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China Experiments with Open Courts After Years of Secrecy

By Dele Olojede

Zhang Lizhen alleges that the cellular phone he purchased earlier this year from a local dealer is a lemon, and he would like a refund, an apology and reimbursement for legal costs. As lawsuits go, the proceedings in a Beijing People's Court were run-of-the-mill.

What is highly unusual, however, is the scene in the courtroom itself, which is filled with some 170 members of the public, virtually all of whom have come to witness for the first time how cases actually are tried in Chinese courts.

As part of an ongoing effort to reform a mysterious and often mystifying legal system, authorities here have begun to experiment with unfettered public access to courtrooms to allow firsthand experience of how impartially or otherwise the wheel of justice turns.

In the past, an open trial in China had usually meant mob rule, most notably in the 1960s and 1970s when suspects were simply dragged before large crowds, made to wear dunce caps and terrorized into making abject self-criticisms before being subjected to rough justice. But since the 1980s, the system has been divested of its worst excesses, and the judiciary withdrew behind closed doors, despite the law's guarantee of open trials in most cases.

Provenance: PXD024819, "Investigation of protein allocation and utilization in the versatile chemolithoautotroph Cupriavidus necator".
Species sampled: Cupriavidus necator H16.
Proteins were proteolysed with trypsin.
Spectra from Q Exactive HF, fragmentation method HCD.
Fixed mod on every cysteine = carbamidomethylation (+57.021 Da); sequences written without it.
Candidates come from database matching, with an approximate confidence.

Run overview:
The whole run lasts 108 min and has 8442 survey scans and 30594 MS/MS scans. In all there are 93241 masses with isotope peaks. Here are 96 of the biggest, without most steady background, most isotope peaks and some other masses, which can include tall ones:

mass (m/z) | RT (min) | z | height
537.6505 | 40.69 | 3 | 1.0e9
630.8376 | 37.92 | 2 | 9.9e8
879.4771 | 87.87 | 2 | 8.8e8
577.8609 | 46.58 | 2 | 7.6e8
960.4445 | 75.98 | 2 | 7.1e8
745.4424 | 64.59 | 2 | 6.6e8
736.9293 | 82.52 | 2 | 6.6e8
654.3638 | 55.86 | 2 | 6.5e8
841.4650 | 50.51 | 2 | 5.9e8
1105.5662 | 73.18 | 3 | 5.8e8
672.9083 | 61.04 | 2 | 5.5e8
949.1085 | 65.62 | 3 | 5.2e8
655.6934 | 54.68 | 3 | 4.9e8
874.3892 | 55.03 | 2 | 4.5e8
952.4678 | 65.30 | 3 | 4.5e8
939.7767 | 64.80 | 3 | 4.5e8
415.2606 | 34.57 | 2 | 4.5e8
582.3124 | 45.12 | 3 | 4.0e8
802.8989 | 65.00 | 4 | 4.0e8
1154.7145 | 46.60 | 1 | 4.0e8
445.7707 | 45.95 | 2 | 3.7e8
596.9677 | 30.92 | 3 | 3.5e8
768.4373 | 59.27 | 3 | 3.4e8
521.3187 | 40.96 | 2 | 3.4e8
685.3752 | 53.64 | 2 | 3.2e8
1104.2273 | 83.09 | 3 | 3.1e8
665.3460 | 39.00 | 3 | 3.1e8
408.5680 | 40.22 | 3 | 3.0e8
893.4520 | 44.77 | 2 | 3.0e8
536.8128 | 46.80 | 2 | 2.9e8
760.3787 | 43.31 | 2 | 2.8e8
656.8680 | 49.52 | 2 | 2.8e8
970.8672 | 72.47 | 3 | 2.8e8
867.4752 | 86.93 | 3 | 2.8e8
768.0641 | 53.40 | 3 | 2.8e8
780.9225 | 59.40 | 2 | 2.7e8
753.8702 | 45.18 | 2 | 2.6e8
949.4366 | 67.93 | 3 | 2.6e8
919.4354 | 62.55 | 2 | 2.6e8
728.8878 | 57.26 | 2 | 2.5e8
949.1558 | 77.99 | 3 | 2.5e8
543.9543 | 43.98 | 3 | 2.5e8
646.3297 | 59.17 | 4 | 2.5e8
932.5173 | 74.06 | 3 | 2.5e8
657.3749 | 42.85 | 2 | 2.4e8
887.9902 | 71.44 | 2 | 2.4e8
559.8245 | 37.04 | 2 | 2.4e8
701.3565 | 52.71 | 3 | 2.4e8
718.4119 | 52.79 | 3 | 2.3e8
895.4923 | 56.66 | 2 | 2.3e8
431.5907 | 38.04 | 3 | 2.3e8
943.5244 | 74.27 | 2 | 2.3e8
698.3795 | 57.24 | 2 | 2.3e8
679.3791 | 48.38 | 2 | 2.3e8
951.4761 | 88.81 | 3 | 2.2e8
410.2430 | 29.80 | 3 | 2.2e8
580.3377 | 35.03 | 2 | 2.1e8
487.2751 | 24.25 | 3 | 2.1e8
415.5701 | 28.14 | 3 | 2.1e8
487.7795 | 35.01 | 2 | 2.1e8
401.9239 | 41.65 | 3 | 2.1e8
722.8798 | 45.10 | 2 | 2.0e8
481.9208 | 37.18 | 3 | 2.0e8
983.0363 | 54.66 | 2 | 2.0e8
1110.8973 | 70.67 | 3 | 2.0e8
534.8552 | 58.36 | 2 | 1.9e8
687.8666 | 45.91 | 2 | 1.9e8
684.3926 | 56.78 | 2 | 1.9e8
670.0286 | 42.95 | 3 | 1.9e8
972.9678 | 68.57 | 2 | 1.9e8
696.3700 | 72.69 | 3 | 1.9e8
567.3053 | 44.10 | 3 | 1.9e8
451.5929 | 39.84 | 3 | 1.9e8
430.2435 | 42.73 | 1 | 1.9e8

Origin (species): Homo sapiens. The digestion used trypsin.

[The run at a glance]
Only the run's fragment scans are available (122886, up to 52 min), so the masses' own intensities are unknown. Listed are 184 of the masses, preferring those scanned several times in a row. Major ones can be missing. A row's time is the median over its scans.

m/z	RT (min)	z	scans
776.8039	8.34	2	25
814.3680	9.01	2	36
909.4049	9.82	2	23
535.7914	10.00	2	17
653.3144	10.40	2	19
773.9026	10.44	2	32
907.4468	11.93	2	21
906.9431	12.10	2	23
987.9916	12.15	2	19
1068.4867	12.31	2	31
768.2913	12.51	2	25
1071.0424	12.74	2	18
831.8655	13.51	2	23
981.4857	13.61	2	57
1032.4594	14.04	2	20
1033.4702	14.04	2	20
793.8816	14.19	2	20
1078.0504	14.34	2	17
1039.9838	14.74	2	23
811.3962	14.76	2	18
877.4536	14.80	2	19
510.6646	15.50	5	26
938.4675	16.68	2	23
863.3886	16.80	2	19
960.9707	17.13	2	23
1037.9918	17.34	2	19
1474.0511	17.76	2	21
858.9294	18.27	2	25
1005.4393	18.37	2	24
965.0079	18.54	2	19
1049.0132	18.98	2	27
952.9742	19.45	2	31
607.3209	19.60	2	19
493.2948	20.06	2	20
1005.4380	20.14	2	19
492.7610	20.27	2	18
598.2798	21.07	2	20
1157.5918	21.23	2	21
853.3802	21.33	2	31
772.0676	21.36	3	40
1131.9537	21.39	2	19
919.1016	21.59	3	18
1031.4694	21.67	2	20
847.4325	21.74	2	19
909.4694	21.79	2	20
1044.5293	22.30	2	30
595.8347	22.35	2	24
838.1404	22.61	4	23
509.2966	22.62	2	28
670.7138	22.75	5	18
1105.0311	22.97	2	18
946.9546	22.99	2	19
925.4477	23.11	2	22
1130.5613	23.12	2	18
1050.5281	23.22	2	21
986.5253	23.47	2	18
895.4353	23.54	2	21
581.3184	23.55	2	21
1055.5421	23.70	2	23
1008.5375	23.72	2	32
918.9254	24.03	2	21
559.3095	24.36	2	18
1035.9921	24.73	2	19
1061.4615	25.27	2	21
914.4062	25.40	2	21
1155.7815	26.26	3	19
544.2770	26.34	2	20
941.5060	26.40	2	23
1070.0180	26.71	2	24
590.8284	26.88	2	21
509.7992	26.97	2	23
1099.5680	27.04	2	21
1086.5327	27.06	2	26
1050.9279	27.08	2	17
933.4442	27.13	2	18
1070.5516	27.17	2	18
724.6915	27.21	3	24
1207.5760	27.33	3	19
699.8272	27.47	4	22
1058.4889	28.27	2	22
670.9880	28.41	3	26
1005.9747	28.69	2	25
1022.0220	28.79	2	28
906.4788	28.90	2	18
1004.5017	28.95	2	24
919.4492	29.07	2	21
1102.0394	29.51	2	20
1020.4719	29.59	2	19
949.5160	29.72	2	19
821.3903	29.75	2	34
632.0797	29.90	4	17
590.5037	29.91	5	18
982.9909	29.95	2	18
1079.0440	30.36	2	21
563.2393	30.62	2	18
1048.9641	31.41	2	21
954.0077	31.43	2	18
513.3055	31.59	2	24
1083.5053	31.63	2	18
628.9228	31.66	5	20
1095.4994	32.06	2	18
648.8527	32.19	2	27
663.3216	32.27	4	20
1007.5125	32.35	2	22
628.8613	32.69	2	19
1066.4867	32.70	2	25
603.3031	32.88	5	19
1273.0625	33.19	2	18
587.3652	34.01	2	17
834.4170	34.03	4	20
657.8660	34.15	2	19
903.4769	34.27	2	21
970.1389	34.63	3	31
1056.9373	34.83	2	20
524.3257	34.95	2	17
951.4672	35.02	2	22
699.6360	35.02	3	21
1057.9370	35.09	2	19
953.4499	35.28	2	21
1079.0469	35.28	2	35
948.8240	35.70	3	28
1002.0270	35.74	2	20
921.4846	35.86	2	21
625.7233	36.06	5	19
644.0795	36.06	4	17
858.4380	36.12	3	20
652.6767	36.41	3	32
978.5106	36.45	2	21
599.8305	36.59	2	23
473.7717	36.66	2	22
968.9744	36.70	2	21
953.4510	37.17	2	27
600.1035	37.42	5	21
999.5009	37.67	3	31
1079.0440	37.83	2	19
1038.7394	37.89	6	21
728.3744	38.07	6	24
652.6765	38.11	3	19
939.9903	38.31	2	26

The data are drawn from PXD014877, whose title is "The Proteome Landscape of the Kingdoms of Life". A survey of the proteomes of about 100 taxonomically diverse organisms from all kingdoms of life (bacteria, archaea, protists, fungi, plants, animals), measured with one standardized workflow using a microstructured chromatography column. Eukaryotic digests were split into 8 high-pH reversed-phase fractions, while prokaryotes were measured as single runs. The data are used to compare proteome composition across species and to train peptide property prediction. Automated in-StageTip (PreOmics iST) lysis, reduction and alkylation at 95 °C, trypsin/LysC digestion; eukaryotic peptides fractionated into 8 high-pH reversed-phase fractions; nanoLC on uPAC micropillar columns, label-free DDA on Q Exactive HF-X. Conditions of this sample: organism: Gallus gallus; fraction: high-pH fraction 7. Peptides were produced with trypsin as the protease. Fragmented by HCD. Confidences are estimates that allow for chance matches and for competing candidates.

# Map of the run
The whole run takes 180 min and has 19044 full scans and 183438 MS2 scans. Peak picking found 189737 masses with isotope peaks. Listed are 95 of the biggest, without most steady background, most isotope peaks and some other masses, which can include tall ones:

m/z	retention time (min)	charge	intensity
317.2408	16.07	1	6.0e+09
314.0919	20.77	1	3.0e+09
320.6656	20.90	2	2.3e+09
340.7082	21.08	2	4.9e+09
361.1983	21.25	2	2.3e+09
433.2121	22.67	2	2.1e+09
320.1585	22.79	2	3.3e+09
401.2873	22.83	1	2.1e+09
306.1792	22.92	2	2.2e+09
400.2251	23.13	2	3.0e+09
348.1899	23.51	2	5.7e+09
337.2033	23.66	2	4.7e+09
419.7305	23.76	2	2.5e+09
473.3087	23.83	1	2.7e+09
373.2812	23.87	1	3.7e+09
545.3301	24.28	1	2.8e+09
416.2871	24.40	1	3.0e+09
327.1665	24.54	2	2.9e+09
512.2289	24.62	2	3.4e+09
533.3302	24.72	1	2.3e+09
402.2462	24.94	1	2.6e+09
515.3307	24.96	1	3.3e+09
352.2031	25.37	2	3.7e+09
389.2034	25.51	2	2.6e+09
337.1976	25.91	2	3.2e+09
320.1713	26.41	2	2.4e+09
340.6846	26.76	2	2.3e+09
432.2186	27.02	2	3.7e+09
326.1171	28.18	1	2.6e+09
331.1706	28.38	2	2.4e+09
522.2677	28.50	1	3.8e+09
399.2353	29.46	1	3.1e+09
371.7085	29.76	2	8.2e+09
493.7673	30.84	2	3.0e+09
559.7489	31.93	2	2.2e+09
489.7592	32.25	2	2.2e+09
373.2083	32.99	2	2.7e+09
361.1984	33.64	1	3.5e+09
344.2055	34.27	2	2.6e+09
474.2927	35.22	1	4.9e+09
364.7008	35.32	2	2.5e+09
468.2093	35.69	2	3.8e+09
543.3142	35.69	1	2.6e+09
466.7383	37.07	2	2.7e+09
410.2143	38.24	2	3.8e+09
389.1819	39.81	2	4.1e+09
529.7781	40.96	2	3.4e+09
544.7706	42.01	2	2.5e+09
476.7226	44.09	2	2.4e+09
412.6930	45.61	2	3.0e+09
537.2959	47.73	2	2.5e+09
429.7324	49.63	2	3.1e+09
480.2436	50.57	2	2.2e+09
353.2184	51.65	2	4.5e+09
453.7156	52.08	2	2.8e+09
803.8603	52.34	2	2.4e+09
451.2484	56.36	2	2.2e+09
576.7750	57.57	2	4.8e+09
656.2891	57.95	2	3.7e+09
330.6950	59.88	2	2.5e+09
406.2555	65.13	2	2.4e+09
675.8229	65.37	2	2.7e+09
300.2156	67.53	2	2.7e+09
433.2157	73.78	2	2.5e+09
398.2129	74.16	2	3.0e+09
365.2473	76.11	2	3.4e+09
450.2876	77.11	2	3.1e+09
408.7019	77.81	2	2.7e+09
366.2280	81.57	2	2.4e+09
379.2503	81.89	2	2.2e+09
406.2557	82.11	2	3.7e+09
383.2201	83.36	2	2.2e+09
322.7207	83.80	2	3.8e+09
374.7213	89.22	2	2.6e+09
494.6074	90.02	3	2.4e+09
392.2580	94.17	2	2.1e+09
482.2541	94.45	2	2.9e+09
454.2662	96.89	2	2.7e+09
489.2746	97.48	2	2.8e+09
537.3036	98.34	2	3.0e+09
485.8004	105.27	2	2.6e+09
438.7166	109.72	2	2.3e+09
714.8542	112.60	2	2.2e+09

The current experiment with transparency, begun last month, is restricted for the moment to only a handful of courts, mostly in the capital. Officials say they expect eventually to extend it to most courtrooms around the country, thus helping to reduce what one legal scholar here called "the insufficiency of fairness" in the justice system.

The Chinese government hopes, in this era of "reform and opening up," that openness will slowly gain for the law a certain degree of legitimacy with a public that sees it largely as an instrument of governmental power, wielded by bureaucrats and party bosses as exigencies demand. The tentative steps being taken to elevate the rule of law are by no means a sign that human-rights abuses - perhaps the most troublesome aspect of U.S.-China relations - are no longer a widespread phenomenon. Police still have the right, for example, to sentence a suspect to up to three years in labor camp without the inconvenience of a trial. Many judges also reflexively rule in favor of public prosecutors, virtually guaranteeing that the very appearance in court of an accused will result in a guilty sentence.

But the pace of legal reform has noticeably picked up in recent months, particularly since the revised Criminal Procedure Law took effect last year. Now the defense is allowed to cross-examine witnesses, a privilege previously reserved for the prosecution. The law also, more specifically, prohibits police torture to extract confessions, although experts say the practice remains widespread and evidence thus collected continues to be accepted by the courts.